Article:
Many local churches will have Thanksgiving-focused services tomorrow, Sunday. A number of them will also offer Thanksgiving dinners after the service, the afternoon or the evening. This is a wonderful way to reflect on the joys of Thanksgiving. I’ve been invited to one such church dinner. Often these same churches collect funds to help the local food distribution agencies with procuring adequate supplies to make it through the holiday season.

I recall trying to make a Thanksgiving restaurant reservation years ago. One well-known local restaurant told me this was a time for their workers to enjoy the company of family and friends. I got it with that phone discussion as I’d not previously focused on the issue. The retailers of America are focused on competition and profits at the expense of their employees who must work Thanksgiving to support the advertising-whipped fervor for Black Friday creep and Black Friday sales. American families are imperiled. These types of events tear at the fragile fabric of family instead of strengthening it. I believe if enough consumers refused to give in to the lure of the retailers’ siren calls, they would get the message.

In closing, it’s not often I hear pastors addressing this issue from the pulpit. Part of it is because many of their members own, manage, work in or direct the activities of these retailers. In essence, the pastors should be educating their members to the dangers of consumerism. 1 John 2:15 says: “Love not the world, neither the things that are in the world. If any man love the world, the love of the Father is not in him.” Scripture is replete with such warnings. The Pilgrims believed strongly in scripture, and let it be their guide. Let’s rediscover the joy of family, friends, food, celebrating our abundance, and stopping to give thanks for what we have, and enjoy Thanksgiving to the fullest. Happy Thanksgiving!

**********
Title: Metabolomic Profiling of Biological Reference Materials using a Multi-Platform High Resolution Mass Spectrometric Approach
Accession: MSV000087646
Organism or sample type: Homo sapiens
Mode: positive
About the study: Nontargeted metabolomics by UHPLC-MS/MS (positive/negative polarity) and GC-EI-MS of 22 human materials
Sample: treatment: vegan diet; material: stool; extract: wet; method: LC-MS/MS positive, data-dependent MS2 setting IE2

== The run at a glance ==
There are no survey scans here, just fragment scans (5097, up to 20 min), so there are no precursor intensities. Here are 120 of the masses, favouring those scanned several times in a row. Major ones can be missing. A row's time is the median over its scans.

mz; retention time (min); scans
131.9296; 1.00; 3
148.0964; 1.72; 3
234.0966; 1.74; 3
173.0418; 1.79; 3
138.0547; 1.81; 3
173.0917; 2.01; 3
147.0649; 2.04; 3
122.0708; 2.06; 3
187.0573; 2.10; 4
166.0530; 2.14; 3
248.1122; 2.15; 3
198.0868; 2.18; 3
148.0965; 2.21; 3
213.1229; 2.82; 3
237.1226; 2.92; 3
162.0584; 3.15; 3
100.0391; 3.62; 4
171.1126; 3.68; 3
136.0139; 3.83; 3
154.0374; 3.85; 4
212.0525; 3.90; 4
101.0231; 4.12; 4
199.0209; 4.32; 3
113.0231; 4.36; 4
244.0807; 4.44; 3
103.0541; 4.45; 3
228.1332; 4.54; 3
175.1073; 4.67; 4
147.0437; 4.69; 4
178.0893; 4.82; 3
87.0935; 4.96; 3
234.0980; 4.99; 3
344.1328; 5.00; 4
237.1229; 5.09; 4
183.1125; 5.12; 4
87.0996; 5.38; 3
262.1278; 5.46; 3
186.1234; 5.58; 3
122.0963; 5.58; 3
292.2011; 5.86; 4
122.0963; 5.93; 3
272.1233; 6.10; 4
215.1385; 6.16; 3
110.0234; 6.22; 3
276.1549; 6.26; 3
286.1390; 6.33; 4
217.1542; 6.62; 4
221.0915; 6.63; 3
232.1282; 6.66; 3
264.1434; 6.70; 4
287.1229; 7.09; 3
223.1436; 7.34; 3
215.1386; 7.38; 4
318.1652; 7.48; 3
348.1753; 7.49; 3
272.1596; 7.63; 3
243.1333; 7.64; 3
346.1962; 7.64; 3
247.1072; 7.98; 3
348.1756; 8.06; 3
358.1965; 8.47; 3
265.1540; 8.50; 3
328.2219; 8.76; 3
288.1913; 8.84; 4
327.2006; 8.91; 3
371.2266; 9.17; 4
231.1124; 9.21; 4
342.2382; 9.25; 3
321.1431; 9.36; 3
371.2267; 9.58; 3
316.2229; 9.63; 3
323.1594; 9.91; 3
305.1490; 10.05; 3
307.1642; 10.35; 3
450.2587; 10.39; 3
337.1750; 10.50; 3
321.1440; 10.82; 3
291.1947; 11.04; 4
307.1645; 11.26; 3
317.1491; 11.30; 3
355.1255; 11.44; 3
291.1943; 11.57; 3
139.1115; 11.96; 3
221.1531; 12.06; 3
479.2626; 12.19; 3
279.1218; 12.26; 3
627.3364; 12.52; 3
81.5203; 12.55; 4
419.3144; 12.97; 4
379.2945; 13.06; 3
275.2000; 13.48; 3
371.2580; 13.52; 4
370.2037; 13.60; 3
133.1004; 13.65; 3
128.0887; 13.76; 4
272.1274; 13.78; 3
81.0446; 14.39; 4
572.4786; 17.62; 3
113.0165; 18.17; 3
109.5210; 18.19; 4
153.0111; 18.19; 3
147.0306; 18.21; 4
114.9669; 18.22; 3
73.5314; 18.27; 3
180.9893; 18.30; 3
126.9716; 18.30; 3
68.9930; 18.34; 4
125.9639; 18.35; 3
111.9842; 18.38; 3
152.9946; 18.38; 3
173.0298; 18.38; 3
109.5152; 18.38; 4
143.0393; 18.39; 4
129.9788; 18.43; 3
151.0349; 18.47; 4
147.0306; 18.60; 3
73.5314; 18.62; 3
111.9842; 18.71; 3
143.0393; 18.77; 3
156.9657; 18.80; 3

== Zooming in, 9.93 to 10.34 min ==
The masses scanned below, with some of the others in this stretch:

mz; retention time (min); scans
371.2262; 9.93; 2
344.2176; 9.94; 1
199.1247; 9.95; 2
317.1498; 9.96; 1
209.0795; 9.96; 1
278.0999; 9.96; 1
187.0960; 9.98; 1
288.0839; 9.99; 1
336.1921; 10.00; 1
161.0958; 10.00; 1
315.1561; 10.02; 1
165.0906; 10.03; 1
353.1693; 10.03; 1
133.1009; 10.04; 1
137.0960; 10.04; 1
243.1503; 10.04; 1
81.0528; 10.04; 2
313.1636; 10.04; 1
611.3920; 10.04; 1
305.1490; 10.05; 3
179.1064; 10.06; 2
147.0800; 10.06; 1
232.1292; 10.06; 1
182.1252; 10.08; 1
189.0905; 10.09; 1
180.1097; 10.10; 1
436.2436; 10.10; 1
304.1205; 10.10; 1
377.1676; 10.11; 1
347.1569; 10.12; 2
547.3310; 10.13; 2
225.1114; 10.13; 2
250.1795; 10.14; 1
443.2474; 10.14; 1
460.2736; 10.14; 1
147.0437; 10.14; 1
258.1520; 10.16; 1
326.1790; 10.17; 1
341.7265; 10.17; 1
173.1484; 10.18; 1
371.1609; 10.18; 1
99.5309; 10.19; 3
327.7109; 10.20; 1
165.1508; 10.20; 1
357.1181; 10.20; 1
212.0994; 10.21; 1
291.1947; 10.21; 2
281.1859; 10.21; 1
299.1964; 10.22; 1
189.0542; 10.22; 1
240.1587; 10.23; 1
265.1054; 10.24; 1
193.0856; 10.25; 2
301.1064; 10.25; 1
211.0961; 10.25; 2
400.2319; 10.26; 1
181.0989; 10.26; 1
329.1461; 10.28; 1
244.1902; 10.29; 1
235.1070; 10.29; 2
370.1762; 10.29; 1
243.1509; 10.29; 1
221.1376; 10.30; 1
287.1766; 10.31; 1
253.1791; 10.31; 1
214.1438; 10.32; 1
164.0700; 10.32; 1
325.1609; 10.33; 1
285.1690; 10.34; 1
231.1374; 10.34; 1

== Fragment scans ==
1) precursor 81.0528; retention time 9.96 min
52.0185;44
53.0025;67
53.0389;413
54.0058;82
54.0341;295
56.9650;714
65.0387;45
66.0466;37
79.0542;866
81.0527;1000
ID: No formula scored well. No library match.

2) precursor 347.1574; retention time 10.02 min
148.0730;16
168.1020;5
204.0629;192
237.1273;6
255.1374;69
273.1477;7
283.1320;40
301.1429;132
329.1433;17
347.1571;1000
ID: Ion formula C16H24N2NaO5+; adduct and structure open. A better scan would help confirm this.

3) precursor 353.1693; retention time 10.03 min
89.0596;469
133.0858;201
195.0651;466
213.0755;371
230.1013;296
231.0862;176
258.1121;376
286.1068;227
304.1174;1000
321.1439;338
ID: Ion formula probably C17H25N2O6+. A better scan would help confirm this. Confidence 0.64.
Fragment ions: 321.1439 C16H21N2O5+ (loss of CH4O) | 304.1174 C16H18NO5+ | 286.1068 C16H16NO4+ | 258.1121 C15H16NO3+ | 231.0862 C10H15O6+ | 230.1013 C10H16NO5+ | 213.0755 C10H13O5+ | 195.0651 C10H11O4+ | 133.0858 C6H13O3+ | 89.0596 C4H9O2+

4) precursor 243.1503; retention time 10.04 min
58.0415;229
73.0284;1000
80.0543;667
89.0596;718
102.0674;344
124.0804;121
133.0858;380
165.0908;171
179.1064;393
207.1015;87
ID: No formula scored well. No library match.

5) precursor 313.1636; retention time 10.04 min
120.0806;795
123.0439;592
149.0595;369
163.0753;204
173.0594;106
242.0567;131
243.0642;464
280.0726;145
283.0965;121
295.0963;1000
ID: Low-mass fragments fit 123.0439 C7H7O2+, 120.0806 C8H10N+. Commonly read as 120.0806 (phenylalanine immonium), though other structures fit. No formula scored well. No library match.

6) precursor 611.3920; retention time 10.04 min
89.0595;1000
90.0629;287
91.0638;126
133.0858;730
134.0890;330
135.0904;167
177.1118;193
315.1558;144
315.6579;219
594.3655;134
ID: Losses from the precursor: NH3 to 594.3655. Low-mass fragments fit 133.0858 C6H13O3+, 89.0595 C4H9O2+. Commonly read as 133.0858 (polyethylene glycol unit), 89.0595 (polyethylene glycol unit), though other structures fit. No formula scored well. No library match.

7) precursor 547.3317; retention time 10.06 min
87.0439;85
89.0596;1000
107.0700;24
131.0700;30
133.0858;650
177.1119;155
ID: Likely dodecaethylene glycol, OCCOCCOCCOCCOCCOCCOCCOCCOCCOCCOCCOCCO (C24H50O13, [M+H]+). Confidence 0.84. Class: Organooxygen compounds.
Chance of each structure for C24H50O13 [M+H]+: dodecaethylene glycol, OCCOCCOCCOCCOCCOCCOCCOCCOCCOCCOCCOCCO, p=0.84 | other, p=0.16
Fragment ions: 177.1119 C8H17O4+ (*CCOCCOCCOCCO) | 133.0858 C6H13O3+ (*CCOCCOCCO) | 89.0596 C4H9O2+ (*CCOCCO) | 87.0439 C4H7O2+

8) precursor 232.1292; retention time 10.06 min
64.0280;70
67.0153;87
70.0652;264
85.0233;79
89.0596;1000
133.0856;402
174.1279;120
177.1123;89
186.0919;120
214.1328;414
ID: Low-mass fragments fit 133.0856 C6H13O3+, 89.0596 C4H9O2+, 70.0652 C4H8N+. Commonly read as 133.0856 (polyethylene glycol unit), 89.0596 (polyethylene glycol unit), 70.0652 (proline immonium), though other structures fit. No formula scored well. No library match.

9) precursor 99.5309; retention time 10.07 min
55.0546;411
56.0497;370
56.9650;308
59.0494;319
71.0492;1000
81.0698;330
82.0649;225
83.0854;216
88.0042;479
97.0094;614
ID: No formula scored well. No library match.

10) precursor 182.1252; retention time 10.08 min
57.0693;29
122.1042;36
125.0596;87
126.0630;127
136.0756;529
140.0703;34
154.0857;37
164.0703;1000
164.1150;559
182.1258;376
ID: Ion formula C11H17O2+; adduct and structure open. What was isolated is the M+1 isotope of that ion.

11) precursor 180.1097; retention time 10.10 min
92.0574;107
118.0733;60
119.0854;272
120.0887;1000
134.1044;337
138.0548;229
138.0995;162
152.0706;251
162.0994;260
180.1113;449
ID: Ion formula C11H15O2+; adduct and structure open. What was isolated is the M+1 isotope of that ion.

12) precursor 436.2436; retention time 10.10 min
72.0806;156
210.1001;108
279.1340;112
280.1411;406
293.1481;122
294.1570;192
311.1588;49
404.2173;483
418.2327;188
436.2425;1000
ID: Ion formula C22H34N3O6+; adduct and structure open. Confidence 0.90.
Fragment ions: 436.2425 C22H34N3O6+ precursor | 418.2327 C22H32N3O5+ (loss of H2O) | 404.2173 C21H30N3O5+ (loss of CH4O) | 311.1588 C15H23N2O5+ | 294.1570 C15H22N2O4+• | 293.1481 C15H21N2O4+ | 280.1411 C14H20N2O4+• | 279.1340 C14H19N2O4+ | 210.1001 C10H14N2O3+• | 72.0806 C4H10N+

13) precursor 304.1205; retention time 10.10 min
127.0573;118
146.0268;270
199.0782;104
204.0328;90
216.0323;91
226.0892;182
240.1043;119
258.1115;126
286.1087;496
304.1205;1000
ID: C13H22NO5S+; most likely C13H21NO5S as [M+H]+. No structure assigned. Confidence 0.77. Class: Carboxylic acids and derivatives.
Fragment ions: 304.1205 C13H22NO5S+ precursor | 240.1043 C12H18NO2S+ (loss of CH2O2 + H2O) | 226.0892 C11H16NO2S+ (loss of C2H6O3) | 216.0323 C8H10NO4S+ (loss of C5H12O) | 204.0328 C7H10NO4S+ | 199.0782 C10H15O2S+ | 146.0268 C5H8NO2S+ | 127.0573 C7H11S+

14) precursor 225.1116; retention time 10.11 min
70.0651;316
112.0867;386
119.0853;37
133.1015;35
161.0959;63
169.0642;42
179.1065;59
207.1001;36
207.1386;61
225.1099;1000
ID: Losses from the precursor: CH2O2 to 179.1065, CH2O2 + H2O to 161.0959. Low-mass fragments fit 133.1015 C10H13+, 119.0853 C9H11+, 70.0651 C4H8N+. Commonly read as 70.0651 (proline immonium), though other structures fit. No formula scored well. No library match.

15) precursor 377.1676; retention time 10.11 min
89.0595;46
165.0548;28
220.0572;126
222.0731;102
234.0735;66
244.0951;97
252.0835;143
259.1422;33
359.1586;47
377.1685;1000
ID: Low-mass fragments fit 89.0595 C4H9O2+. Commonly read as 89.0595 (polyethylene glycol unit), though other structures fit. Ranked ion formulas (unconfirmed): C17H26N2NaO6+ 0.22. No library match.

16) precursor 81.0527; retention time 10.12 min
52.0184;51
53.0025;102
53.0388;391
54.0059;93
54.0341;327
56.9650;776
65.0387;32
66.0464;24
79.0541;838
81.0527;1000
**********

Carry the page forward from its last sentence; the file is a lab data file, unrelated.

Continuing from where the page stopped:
Chris Thompson is a religion scholar who visits local churches and writes about his experiences and matters of faith. You can find his blog at churchvisits.com.

Bean’s Cafe – Helping in Love By Serving Thanksgiving Meals

Thanksgiving Day, Bean’s Cafe will continue to serve meals with love and warm attitudes to demonstrate to the less fortunate that they are loved by the Anchorage community.

Lisa Sauder, Bean’s Executive Director offered some insight on the extent of their meal activities on Thanksgiving. They plan to serve approximately 1,200 meals. Because they are excellent financial stewards of community donations, and other financial resources, they are able to provide dinners where the average meal cost, for food alone, averages under $3.00.

Ms. Sauder further noted “We are so grateful for the amazing support we receive each year for Thanksgiving and the Holidays. We see such an increase in giving this time of year. It really helps so much.”

“Bean’s meal is served at noon”, she said, “and Brother Francis Shelter will serve dinner on Thanksgiving for those clients who are residing there. We are helping them with their dinner by donating the vegetables to be served. Providence provides all other food for the meal.”

From my volunteer work at Bean’s, I know Bean’s clients enjoy a tasty, well-prepared lunch, made and served with love by volunteers. I can attest to the rewards of volunteerism at Bean’s. They are especially grateful for monetary assistance during the winter months, as that is when their client load, and expenses, are at their highest. Rather than giving expensive gifts to each other during this time of consumer extravagance, I urge you to consider Bean’s and Brother Francis Shelter during this critical time of year.

Thanksgiving Blessing Tomorrow

I was unaware of Thanksgiving Blessing Project commencing tomorrow until I saw a flier in one of the schools where I substitute-teach. Doing a little checking I found out it’s a huge effort on the part of the Food Bank and a number of local organizations. The Food Bank was kind enough to answer some questions about this incredible community effort. Their response is printed below after the list of distribution sites and related zipcodes. From 3-8 p.m. tomorrow families can receive a turkey and all the fixings for a Thanksgiving meal by going to one of the seven (7) sites listed below. Recipients are asked to bring proof of address with them.

Crosspoint Church
Dimond and Minnesota, in the Burlington Coat Factory Mall
Zipcodes: 99507, 99511, 99515, 99516, 99518, 99522, 99523, 99540, 99587

Faith Christian Community
4240 Wisconsin in Spenard
Zipcodes: 99502, 99517, 99519

Central Lutheran Church
Cordova and 15th
Zipcodes: 99501 addresses WEST of Gambell, 99503, 99510, 99512, 99513, 99520,99524

St. Patrick’s Church
2111 Muldoon Road
Zipcodes: 99504, 99509, 99521

Alaska Native Cultural Charter School
550 Bragaw Street
Zipcodes: 99501 addresses EAST of Gambell, 99508 addresses SOUTH of Glenn Hwy

Mt. View Community Center
315 N. Price, off of Mt. View Drive
Zipcodes: 99508 addresses NORTH of Glenn Hwy

Joy Lutheran Church
10111 E. Eagle River Loop Road
Zipcodes: 99505, 99506, 99567, 99577